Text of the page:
A Woman to Know: Maria “Belle” Boyd

I have lied, sworn, killed (I guess) and I have stolen. But I thank God that I can say on my death bed that I am a virtuous woman. — Maria “Belle” Boyd

I have lied, sworn, killed (I guess) and I have stolen. But I thank God that I can say on my death bed that I am a virtuous woman. — Maria “Belle” Boyd

(image via Library of Congress)

When the Civil War broke out, Belle was just 18. She’d returned home to Martinsburg, Virginia, fresh from finishing school and debutante training, to find her town occupied by Union troops. When one soldier broke into her house and threatened to hang a Union flag over the portico, Belle grabbed a nearby pistol and shot him — from then on, she said, she found herself obsessed with “thoughts and plans of vengeance.”

Her life took a turn away from the trappings of high Southern society. She began working as a Confederate spy and the “Siren of Shenandoah.”

She batted her eyelashes and used her feminine wiles to charm the Union soldiers occupying her town. She smuggled equipment across borders and snuggled up to enemy leaders at parties, prying them for information she’d relay to her Confederate compatriots. She targeted generals and other high-ranking officials, infiltrating their gatherings to flirt and canoodle, all the while eavesdropping conversations or even hiding precious documents in her hoop skirt. Her contemporaries — both Southern and Northern — reviled her tactics. They called her “a village courtesan” or “the fastest girl in Virginia, or anywhere else for that matter.”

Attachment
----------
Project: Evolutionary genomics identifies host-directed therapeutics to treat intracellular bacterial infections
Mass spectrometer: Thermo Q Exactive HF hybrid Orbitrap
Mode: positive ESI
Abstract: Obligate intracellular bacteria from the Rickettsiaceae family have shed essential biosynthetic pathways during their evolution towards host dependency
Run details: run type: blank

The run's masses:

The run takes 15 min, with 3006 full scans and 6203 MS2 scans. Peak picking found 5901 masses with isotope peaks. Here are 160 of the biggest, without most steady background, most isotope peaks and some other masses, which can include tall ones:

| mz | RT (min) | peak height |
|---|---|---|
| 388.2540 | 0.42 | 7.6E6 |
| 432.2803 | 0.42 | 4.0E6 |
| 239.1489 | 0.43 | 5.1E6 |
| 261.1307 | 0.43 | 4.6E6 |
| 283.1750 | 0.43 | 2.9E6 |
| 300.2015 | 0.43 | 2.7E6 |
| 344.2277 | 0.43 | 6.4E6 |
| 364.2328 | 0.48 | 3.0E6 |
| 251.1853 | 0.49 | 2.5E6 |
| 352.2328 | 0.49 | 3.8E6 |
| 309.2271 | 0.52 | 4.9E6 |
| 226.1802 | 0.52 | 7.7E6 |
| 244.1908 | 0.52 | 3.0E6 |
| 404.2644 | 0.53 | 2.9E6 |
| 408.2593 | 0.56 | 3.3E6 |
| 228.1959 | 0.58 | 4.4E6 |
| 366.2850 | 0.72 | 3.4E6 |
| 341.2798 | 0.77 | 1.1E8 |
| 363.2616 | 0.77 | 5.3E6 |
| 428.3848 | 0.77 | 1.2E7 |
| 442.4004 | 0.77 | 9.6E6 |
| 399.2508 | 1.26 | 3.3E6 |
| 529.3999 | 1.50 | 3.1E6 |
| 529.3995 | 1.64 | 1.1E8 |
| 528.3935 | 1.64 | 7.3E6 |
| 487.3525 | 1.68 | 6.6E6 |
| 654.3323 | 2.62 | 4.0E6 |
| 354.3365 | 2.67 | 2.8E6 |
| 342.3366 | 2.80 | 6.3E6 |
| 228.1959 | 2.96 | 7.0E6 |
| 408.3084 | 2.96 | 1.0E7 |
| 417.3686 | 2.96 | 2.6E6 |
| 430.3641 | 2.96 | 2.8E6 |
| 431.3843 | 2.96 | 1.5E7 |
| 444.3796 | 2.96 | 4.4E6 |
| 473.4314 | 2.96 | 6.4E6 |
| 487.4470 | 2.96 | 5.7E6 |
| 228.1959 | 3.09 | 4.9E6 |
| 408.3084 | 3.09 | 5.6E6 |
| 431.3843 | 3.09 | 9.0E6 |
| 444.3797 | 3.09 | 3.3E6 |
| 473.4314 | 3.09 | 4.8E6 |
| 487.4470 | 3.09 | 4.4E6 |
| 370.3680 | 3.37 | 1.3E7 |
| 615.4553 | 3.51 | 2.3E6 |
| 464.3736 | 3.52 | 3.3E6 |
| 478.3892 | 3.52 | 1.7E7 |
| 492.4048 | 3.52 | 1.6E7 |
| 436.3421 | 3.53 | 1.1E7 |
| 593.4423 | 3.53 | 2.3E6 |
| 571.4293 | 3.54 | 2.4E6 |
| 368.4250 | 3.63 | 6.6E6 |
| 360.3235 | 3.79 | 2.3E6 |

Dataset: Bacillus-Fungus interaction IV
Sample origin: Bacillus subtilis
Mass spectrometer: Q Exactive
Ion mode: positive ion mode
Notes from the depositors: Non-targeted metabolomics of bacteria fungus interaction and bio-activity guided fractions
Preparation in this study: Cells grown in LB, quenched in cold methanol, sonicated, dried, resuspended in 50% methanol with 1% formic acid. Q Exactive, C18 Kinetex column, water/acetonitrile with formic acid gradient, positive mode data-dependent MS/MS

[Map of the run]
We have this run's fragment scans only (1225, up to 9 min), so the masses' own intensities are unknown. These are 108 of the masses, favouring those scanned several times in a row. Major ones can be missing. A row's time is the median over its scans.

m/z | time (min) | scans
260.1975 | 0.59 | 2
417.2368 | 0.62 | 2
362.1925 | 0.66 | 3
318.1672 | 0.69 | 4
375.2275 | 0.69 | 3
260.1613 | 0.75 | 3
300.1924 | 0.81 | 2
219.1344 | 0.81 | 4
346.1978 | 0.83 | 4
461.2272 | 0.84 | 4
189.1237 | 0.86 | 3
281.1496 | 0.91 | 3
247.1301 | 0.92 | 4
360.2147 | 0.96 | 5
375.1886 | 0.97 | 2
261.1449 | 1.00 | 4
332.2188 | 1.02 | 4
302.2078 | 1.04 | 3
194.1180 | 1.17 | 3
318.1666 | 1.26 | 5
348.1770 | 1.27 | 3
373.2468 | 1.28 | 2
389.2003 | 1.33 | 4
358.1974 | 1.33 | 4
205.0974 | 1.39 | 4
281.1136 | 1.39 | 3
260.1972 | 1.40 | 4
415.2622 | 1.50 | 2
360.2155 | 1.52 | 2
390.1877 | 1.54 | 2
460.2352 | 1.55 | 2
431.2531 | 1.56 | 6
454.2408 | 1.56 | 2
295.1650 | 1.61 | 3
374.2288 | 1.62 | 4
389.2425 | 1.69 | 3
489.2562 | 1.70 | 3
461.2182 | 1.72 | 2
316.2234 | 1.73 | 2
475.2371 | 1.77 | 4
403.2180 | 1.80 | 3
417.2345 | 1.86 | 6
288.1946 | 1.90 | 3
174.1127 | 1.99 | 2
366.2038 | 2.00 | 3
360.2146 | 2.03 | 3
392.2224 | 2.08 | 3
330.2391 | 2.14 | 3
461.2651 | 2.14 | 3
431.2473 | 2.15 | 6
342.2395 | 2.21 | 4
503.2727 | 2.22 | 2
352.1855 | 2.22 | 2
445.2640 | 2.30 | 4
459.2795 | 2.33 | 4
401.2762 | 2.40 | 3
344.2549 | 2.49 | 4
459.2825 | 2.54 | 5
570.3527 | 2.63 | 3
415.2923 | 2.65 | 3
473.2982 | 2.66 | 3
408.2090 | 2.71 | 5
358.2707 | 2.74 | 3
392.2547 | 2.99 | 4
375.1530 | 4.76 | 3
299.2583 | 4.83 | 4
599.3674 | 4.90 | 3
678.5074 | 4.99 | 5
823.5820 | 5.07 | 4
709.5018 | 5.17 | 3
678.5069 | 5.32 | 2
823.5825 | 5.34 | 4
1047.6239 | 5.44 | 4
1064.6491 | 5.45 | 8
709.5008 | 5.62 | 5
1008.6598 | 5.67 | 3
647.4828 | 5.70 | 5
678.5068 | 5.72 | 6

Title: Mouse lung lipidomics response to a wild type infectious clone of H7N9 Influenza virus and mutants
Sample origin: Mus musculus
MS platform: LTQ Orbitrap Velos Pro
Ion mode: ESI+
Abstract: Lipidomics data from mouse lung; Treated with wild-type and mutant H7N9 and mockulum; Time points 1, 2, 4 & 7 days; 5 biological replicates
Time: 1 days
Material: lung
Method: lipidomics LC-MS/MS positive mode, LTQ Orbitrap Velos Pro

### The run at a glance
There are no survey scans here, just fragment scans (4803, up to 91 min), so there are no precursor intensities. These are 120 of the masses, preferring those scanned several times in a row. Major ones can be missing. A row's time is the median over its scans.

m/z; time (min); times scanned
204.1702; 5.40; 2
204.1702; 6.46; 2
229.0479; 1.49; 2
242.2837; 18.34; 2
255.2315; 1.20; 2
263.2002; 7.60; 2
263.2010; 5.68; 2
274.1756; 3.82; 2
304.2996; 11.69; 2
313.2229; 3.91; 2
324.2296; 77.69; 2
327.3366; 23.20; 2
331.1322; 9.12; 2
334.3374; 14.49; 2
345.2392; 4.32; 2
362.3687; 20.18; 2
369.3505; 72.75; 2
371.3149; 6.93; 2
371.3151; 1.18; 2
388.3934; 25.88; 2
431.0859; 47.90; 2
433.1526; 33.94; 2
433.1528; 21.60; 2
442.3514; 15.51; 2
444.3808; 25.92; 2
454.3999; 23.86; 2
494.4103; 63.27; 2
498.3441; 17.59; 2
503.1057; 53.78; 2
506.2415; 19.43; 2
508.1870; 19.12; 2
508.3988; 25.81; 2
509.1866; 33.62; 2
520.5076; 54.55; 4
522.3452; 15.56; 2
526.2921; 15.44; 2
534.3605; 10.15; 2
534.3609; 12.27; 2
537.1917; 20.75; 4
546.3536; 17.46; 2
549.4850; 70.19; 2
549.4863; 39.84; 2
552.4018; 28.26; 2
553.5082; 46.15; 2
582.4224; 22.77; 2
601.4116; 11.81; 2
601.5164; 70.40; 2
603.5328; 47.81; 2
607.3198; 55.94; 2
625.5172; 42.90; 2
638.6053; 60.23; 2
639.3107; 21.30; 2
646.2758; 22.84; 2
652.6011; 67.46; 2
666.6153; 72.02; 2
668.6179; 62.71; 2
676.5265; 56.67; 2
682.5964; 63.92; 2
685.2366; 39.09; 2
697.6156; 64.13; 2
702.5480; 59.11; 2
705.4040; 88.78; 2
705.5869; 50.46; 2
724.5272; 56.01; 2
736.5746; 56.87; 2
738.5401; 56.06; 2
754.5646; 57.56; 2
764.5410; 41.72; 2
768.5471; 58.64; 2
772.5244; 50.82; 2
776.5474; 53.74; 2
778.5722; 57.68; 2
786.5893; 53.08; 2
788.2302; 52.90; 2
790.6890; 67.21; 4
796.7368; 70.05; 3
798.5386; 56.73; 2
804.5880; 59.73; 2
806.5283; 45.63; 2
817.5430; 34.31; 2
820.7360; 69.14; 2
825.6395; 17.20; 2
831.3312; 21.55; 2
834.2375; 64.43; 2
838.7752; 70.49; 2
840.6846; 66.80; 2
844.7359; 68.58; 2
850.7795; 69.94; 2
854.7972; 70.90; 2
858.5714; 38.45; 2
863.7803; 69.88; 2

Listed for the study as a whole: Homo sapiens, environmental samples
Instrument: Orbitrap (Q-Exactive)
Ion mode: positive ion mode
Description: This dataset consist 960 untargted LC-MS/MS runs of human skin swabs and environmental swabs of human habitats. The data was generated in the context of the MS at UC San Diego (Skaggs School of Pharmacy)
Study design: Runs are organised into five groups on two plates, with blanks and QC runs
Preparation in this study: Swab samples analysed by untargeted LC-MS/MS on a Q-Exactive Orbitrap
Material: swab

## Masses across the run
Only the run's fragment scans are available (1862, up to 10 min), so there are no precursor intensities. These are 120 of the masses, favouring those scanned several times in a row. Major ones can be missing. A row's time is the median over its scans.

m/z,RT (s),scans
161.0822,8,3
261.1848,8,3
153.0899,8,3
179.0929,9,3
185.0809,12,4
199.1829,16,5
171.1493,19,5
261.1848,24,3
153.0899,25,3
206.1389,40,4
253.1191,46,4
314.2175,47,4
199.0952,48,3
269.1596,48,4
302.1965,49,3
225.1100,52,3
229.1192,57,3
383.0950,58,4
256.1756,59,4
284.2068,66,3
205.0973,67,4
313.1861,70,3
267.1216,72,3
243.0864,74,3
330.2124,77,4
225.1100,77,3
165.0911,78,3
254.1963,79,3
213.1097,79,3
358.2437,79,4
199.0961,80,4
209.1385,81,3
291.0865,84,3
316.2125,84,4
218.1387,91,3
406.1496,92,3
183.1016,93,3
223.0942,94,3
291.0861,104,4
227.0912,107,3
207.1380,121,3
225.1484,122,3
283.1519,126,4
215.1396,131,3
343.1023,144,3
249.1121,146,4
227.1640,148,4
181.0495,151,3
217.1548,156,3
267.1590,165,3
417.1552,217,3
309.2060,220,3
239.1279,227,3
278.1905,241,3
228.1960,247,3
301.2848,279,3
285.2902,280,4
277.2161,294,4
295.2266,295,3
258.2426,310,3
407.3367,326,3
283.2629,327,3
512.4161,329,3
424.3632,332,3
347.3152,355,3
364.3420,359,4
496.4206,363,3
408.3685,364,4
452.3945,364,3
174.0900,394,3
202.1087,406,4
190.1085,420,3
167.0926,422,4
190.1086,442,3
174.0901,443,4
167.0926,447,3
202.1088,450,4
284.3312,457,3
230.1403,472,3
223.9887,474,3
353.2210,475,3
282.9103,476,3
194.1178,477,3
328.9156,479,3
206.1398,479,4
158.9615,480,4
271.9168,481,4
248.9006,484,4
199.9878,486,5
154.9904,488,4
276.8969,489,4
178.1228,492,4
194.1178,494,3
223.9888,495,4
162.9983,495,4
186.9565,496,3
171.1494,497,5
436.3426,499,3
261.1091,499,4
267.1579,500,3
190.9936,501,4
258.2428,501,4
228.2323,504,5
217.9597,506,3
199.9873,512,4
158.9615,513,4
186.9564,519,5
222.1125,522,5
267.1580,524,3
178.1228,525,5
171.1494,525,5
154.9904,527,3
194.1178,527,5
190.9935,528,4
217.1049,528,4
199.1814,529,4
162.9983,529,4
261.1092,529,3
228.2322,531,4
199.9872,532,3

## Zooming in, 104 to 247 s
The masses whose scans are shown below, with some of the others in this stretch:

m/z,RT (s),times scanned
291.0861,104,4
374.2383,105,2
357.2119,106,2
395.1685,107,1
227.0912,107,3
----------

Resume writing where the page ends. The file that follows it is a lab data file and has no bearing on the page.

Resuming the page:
She didn’t do this by herself, however — she traveled with enslaved handmaidens who helped her ferry messages and contraband. When the Civil War ended, Belle toured the country promoting a tell-all memoir detailing her scandalous spy days. The former slaves who helped her, of course, didn’t come along for the celebrity ride.

Later in life, though, Belle’s fame faded. Impersonators dressed as her and stole speaking engagements, so Belle spent time trying to unmask them and prove her true identity. She survived three divorces (one to a Yankee), spent time in a mental institution and all the while tried to resurrect her career.

At the end of her life, she died alone and penniless. “Fortune has played me a sad trick by letting me live on and on,” she said.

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